What causes hearing loss?
Some people are born deaf or hard of hearing. For others, hearing loss may develop quickly, or over time. There’s no single cause of hearing loss—but here are a few:
- genetic conditions
- contracting particular types of infections during pregnancy
- craniofacial (the parts of the head that enclose the brain and face) abnormalities
- head trauma or damage to the eardrum
- exposure to loud noises – this can affect hearing gradually, or immediately in the case of an extremely loud burst of sound
- age-related hearing loss.
Are there different types of hearing loss?
Yes, and we’re glad you asked. In fact, hearing loss is described according to which part of the ear is affected. Hearing loss can be:
- conductive hearing loss
- sensorineural hearing loss
- mixed hearing loss
- Auditory Neuropathy Spectrum Disorder
- 1 in 1,000
- It's estimated that 1 in 1,000 babies in Australia is born with significant hearing loss.
- 2 in 1,000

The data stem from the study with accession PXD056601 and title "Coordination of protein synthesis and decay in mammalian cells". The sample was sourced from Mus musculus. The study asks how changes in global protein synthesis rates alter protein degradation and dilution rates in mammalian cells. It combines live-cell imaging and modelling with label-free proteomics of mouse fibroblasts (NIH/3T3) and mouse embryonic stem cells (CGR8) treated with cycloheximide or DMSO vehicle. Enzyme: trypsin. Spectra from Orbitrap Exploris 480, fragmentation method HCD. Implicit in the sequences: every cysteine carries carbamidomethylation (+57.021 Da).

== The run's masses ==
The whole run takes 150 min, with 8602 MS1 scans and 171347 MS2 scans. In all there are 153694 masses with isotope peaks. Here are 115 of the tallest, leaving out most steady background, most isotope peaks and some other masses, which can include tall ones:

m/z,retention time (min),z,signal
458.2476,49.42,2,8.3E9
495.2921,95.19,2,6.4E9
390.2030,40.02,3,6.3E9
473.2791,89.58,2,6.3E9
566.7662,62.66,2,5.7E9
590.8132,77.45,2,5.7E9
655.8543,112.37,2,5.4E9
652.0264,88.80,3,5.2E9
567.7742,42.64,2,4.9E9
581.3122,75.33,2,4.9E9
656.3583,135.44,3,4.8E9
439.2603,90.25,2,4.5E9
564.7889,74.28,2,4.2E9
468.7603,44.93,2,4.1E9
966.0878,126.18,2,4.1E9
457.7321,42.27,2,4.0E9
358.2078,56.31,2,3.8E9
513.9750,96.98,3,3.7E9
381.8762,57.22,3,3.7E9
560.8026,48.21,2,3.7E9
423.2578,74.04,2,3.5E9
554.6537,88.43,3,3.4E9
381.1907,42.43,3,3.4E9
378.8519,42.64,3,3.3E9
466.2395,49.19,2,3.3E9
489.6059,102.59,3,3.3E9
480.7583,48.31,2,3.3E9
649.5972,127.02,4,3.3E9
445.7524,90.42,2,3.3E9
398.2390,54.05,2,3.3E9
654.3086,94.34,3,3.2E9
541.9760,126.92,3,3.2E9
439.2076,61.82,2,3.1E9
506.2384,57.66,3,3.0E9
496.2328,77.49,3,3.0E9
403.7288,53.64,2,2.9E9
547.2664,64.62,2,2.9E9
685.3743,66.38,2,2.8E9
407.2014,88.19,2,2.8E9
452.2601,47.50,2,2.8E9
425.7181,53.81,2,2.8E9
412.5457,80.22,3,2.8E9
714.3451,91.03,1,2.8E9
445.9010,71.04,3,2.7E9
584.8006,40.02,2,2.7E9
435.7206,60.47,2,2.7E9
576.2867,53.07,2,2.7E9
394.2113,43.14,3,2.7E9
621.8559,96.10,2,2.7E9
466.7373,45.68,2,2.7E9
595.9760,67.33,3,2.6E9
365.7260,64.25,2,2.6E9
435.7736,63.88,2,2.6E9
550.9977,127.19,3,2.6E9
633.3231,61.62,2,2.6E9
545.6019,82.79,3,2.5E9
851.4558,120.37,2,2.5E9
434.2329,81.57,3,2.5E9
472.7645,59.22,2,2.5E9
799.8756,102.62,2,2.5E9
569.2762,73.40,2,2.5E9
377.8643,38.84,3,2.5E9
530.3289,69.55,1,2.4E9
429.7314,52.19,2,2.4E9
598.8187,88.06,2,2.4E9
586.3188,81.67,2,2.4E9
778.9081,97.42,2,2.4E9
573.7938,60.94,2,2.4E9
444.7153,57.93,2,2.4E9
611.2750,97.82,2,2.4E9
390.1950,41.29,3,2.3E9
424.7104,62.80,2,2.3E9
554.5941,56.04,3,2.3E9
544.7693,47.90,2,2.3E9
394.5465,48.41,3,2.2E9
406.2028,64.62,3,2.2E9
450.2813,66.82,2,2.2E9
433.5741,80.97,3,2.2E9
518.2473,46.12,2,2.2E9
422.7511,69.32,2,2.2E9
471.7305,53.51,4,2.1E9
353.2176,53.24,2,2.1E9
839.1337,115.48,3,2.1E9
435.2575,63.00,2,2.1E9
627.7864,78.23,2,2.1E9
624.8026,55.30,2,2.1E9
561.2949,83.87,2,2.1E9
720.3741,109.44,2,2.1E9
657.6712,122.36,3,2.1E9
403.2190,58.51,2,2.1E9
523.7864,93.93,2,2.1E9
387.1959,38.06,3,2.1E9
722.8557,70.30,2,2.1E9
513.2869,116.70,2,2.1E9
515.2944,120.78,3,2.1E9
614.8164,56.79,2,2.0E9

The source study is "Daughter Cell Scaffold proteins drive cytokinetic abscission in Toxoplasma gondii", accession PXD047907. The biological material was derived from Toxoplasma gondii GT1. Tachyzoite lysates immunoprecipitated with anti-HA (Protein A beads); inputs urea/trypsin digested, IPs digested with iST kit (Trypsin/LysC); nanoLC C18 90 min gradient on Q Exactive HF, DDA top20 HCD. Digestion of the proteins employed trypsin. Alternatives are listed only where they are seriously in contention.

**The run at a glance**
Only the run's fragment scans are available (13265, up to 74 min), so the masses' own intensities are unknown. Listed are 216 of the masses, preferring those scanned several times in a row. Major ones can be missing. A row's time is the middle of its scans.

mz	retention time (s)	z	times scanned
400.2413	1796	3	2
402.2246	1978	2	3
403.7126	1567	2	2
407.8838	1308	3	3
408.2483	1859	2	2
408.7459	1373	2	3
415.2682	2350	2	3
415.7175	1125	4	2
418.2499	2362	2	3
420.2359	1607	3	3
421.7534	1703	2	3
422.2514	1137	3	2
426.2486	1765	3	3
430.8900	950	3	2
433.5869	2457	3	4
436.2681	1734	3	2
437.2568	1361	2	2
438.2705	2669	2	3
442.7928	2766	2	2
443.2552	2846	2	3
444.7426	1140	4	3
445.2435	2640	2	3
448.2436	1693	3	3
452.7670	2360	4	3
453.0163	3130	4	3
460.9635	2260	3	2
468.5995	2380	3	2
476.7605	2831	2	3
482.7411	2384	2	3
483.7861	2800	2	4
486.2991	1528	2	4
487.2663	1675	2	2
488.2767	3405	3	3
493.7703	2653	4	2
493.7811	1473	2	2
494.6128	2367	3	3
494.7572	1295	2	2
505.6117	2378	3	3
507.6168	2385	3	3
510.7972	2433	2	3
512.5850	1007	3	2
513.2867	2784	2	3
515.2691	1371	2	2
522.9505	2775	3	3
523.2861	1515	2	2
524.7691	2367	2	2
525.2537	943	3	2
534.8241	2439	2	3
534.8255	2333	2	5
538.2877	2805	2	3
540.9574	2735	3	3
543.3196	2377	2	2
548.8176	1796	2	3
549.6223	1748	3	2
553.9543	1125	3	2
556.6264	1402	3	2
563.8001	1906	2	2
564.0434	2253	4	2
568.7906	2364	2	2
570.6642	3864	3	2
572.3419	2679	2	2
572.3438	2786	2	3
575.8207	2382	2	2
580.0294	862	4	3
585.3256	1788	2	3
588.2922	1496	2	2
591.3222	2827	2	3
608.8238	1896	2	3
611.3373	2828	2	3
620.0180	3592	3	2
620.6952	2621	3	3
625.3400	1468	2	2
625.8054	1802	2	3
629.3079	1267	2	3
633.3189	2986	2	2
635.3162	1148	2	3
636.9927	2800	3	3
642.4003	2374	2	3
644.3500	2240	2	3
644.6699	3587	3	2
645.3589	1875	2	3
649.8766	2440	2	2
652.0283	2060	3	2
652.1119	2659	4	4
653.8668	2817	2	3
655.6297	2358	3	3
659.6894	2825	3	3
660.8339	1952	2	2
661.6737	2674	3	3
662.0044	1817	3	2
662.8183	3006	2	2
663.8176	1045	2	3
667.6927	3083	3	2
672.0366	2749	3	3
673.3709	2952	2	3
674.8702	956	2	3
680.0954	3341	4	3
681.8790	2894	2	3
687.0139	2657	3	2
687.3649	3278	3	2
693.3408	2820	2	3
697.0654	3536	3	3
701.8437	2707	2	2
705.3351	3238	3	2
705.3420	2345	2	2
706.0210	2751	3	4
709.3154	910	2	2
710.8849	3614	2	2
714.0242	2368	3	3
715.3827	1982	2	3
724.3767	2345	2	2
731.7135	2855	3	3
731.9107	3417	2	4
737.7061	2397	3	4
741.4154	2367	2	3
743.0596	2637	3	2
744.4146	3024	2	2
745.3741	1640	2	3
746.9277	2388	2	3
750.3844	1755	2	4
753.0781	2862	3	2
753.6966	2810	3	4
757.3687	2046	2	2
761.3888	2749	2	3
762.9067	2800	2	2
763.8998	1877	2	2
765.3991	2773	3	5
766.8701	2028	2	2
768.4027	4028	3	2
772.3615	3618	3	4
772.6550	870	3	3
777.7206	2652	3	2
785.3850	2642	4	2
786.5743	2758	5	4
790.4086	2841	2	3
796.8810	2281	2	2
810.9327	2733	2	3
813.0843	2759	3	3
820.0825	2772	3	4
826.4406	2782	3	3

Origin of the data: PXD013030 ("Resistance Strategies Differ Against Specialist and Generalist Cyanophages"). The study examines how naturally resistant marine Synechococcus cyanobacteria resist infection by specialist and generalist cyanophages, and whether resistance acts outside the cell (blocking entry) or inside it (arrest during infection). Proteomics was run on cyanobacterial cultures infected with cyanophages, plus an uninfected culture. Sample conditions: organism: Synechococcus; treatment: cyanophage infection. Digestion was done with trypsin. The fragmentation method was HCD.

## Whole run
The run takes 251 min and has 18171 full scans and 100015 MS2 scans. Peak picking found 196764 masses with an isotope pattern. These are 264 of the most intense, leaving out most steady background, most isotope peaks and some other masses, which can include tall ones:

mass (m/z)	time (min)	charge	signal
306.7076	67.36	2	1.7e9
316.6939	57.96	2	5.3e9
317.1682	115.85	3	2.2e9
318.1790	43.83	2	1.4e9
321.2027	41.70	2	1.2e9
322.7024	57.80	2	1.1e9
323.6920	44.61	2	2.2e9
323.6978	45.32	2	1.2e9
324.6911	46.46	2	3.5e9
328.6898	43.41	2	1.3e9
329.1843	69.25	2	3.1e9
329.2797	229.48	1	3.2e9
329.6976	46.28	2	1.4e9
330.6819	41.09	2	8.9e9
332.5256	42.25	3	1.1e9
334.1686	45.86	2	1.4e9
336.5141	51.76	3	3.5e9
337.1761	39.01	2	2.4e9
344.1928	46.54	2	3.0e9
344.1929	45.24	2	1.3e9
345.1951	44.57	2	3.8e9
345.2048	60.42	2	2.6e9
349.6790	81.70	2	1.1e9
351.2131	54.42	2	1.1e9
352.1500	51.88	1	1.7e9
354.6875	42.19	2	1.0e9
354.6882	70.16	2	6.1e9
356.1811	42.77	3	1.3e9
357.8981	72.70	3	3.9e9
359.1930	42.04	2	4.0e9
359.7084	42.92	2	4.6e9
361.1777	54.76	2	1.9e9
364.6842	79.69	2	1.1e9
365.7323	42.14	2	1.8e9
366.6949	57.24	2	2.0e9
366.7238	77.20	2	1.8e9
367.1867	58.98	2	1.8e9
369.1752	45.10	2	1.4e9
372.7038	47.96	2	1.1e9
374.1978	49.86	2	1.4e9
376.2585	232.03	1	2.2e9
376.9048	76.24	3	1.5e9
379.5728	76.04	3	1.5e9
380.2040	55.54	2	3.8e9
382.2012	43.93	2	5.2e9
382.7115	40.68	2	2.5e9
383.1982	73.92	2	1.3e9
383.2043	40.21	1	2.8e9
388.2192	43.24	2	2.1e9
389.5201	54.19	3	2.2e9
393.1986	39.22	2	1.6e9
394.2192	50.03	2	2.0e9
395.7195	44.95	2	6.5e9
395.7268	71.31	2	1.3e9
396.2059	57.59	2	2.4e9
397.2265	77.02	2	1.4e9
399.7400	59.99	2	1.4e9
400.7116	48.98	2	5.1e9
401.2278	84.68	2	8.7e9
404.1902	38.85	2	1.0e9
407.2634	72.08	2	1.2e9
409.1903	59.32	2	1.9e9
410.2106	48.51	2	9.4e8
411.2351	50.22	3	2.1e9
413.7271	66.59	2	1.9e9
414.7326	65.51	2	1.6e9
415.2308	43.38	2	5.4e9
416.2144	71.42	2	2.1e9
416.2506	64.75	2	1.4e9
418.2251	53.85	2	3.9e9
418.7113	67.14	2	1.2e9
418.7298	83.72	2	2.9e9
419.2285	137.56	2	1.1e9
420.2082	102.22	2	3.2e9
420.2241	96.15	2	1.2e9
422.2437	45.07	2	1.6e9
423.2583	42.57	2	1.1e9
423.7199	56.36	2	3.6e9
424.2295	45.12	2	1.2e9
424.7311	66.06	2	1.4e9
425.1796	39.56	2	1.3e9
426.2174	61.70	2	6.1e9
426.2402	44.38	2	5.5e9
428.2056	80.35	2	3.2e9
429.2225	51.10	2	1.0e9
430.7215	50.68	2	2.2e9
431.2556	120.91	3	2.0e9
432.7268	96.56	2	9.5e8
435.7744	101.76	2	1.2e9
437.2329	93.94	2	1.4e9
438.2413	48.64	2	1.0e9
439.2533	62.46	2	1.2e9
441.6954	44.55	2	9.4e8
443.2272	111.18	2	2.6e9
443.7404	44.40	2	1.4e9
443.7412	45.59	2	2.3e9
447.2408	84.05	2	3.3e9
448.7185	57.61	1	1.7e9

- By school age, that number is 2 in 1,000. By secondary school, 3 in 1,000 children require assistance because of hearing loss.
What are the levels of hearing loss?
Hearing loss may be described as mild, moderate, severe or profound. In Australia, this is determined by the level of hearing loss:
- mild hearing loss (21dB to 40dB)
- moderate hearing loss (41dB to 70dB)
- severe hearing loss (71dB to 90dB)
- profound hearing loss (91dB or greater).
What’s the difference between deaf and hard of hearing?
Deafness is defined as having profound hearing loss, which implies very little or no hearing in one or both ears. You may have heard the term 'Deaf' in the context of a person, or a group of people with profound hearing loss. 'Deaf' is a cultural identity that describes a community of people who are deaf, their shared experiences and language.
Other people with hearing loss, who don’t identify as being deaf, may be described as being hard of hearing. This may be the case when their hearing loss increases over time, or their level of hearing loss is mild or moderate.
A person may identify as deaf or hard of hearing—it’s their choice.